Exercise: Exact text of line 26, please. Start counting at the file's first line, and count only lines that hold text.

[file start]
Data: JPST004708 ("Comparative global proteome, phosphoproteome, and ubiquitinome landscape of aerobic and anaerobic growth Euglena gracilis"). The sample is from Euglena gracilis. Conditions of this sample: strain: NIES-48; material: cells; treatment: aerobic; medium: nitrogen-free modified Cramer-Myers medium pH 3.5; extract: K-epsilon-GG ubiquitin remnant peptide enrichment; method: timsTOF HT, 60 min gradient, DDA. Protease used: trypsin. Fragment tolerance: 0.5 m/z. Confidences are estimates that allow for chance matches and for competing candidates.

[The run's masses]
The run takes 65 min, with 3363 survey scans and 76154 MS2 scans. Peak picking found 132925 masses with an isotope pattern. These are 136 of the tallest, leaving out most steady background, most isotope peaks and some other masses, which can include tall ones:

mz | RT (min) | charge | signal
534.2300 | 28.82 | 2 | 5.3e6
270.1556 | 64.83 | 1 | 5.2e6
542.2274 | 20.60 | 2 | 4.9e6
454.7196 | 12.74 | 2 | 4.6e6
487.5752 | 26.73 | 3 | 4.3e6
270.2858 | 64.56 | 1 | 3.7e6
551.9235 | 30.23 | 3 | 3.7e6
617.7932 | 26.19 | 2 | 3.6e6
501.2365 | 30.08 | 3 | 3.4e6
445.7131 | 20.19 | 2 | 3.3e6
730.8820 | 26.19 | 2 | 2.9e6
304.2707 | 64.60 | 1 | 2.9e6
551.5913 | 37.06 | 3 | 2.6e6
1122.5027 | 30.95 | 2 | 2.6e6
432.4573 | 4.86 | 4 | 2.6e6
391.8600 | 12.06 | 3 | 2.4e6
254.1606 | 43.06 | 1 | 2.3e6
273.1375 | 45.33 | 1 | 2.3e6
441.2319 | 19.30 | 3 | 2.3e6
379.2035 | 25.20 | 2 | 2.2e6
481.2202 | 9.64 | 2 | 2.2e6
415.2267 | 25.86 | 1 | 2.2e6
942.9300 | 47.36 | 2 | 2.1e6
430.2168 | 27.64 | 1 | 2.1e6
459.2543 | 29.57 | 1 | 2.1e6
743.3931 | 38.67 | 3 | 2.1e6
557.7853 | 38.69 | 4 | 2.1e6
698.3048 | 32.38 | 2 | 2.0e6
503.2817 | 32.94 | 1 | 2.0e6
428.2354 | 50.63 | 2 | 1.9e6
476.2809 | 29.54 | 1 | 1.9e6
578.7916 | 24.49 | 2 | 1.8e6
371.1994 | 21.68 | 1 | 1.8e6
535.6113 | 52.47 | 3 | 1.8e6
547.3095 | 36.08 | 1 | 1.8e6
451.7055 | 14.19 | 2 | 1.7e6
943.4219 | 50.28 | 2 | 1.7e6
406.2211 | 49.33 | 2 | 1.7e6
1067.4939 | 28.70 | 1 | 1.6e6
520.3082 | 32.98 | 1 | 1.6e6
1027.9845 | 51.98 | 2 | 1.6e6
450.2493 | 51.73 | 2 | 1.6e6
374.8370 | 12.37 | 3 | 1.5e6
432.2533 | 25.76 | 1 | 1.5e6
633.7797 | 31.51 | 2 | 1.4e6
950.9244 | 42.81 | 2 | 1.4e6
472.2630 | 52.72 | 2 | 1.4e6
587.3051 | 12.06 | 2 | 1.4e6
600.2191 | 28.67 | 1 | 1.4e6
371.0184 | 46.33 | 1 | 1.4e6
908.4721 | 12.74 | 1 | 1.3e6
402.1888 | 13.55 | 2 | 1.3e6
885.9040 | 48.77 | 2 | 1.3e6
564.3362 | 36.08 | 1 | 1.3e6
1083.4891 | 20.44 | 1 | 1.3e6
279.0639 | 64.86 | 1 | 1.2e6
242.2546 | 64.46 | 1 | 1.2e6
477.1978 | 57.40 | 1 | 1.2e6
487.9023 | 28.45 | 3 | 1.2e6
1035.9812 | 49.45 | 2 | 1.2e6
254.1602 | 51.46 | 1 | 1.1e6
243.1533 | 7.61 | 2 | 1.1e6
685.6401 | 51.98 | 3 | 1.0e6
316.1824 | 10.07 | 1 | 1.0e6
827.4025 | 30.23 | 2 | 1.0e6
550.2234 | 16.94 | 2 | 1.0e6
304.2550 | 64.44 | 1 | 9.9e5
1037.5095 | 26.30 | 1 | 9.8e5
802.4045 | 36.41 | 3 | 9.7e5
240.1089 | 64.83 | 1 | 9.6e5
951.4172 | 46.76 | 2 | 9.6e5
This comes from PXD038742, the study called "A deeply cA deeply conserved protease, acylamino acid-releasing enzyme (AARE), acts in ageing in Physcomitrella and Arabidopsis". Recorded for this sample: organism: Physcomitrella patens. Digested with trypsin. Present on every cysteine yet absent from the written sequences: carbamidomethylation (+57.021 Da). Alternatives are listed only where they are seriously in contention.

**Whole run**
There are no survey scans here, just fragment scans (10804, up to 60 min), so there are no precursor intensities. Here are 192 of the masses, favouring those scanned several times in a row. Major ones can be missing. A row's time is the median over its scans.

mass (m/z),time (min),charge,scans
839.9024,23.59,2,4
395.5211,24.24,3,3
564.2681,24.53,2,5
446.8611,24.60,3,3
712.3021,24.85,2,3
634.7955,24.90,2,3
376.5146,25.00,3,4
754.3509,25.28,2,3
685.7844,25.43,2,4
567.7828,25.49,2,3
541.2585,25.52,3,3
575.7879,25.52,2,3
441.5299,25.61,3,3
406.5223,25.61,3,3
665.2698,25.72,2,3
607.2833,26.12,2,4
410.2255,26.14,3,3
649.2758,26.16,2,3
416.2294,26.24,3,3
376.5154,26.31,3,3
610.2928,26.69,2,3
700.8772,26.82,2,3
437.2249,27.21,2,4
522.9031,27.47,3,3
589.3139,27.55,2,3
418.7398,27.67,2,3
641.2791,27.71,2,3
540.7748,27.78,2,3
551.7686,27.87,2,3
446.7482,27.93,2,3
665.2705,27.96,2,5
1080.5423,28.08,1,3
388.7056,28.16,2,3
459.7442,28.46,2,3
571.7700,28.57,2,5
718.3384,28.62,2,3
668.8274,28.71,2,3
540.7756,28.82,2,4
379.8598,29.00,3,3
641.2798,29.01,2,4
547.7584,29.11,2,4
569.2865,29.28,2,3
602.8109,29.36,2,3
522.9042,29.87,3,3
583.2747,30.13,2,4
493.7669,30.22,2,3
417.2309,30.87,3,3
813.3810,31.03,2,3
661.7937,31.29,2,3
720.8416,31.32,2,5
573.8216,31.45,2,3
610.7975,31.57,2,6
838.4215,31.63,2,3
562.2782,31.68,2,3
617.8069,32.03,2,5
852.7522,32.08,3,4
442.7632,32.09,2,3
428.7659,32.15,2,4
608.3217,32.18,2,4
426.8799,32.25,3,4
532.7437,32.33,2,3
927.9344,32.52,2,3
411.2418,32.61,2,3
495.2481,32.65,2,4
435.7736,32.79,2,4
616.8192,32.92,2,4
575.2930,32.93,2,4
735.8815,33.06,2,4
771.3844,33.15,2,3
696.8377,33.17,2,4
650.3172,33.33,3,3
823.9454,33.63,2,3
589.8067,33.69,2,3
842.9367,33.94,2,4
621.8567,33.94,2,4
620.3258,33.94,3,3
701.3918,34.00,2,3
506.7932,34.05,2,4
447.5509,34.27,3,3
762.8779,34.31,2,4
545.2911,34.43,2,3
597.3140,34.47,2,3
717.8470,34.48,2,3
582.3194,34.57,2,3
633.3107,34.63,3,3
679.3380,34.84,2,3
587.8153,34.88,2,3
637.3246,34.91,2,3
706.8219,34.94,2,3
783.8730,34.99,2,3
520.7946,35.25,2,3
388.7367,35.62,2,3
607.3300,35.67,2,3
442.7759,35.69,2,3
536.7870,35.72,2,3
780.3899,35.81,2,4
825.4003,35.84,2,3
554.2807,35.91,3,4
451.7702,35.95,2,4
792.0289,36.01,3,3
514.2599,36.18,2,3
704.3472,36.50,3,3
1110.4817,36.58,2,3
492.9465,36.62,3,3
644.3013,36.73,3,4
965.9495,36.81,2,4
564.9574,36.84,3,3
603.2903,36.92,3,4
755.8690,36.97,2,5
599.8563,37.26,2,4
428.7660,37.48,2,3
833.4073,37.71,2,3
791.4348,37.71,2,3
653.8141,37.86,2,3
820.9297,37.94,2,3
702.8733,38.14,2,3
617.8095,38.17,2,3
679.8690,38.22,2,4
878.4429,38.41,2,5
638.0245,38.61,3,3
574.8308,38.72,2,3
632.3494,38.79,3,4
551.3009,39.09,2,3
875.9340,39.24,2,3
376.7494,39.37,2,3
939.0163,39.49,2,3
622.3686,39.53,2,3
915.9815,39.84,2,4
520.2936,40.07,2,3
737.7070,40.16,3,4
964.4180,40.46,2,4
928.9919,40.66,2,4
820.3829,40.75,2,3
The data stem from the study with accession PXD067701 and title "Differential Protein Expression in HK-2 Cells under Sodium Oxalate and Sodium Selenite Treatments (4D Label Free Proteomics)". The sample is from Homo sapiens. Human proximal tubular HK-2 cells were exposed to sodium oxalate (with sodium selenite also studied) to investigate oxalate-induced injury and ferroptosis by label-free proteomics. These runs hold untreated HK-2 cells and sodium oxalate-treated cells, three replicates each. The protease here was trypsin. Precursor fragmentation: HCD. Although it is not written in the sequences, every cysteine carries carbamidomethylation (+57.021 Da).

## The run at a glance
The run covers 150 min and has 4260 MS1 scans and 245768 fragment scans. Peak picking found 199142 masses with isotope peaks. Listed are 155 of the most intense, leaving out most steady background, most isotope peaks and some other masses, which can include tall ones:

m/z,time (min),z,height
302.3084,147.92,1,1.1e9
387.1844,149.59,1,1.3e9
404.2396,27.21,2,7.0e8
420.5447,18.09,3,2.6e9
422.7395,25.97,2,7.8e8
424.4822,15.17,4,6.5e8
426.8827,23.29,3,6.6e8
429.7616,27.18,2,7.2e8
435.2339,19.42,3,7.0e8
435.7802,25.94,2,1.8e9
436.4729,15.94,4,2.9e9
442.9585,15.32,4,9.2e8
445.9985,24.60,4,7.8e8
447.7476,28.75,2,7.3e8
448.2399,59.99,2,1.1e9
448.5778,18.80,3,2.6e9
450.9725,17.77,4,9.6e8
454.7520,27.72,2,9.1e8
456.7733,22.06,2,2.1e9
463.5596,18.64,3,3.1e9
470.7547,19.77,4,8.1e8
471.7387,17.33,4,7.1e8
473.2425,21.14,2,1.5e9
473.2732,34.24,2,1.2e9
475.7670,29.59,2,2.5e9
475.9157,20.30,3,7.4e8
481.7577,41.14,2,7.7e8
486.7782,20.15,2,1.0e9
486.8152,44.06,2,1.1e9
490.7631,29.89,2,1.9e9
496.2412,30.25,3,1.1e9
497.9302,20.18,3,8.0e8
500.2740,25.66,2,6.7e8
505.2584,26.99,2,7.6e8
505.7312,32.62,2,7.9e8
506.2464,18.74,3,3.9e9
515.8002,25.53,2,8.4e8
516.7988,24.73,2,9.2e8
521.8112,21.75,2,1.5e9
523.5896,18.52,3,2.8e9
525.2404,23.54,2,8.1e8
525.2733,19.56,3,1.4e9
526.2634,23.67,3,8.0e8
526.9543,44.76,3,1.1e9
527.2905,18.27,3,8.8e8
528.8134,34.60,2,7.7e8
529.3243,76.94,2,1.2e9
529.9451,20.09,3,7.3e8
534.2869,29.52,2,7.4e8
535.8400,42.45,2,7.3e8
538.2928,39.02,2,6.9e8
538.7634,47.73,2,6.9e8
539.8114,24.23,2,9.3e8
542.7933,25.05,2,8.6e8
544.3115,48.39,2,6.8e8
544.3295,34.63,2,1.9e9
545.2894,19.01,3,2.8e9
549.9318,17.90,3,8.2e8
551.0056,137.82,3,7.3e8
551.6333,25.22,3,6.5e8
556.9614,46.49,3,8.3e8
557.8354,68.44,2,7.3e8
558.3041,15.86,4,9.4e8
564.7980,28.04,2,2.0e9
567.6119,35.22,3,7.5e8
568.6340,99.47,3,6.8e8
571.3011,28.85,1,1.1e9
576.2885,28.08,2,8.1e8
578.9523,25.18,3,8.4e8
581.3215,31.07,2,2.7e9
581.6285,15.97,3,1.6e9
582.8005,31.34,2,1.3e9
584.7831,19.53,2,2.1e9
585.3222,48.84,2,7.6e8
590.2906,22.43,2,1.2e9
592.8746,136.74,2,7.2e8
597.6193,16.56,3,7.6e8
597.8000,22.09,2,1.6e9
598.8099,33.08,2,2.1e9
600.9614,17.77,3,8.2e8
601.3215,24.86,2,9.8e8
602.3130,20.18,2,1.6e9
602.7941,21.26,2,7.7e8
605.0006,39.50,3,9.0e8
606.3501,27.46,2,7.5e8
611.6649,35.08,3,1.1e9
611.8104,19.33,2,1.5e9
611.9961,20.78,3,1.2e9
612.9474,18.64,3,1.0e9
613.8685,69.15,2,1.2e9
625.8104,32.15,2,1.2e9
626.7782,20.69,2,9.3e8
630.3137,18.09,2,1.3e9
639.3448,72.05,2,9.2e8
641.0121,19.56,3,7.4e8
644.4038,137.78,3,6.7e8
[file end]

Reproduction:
415.2267 | 25.86 | 1 | 2.2e6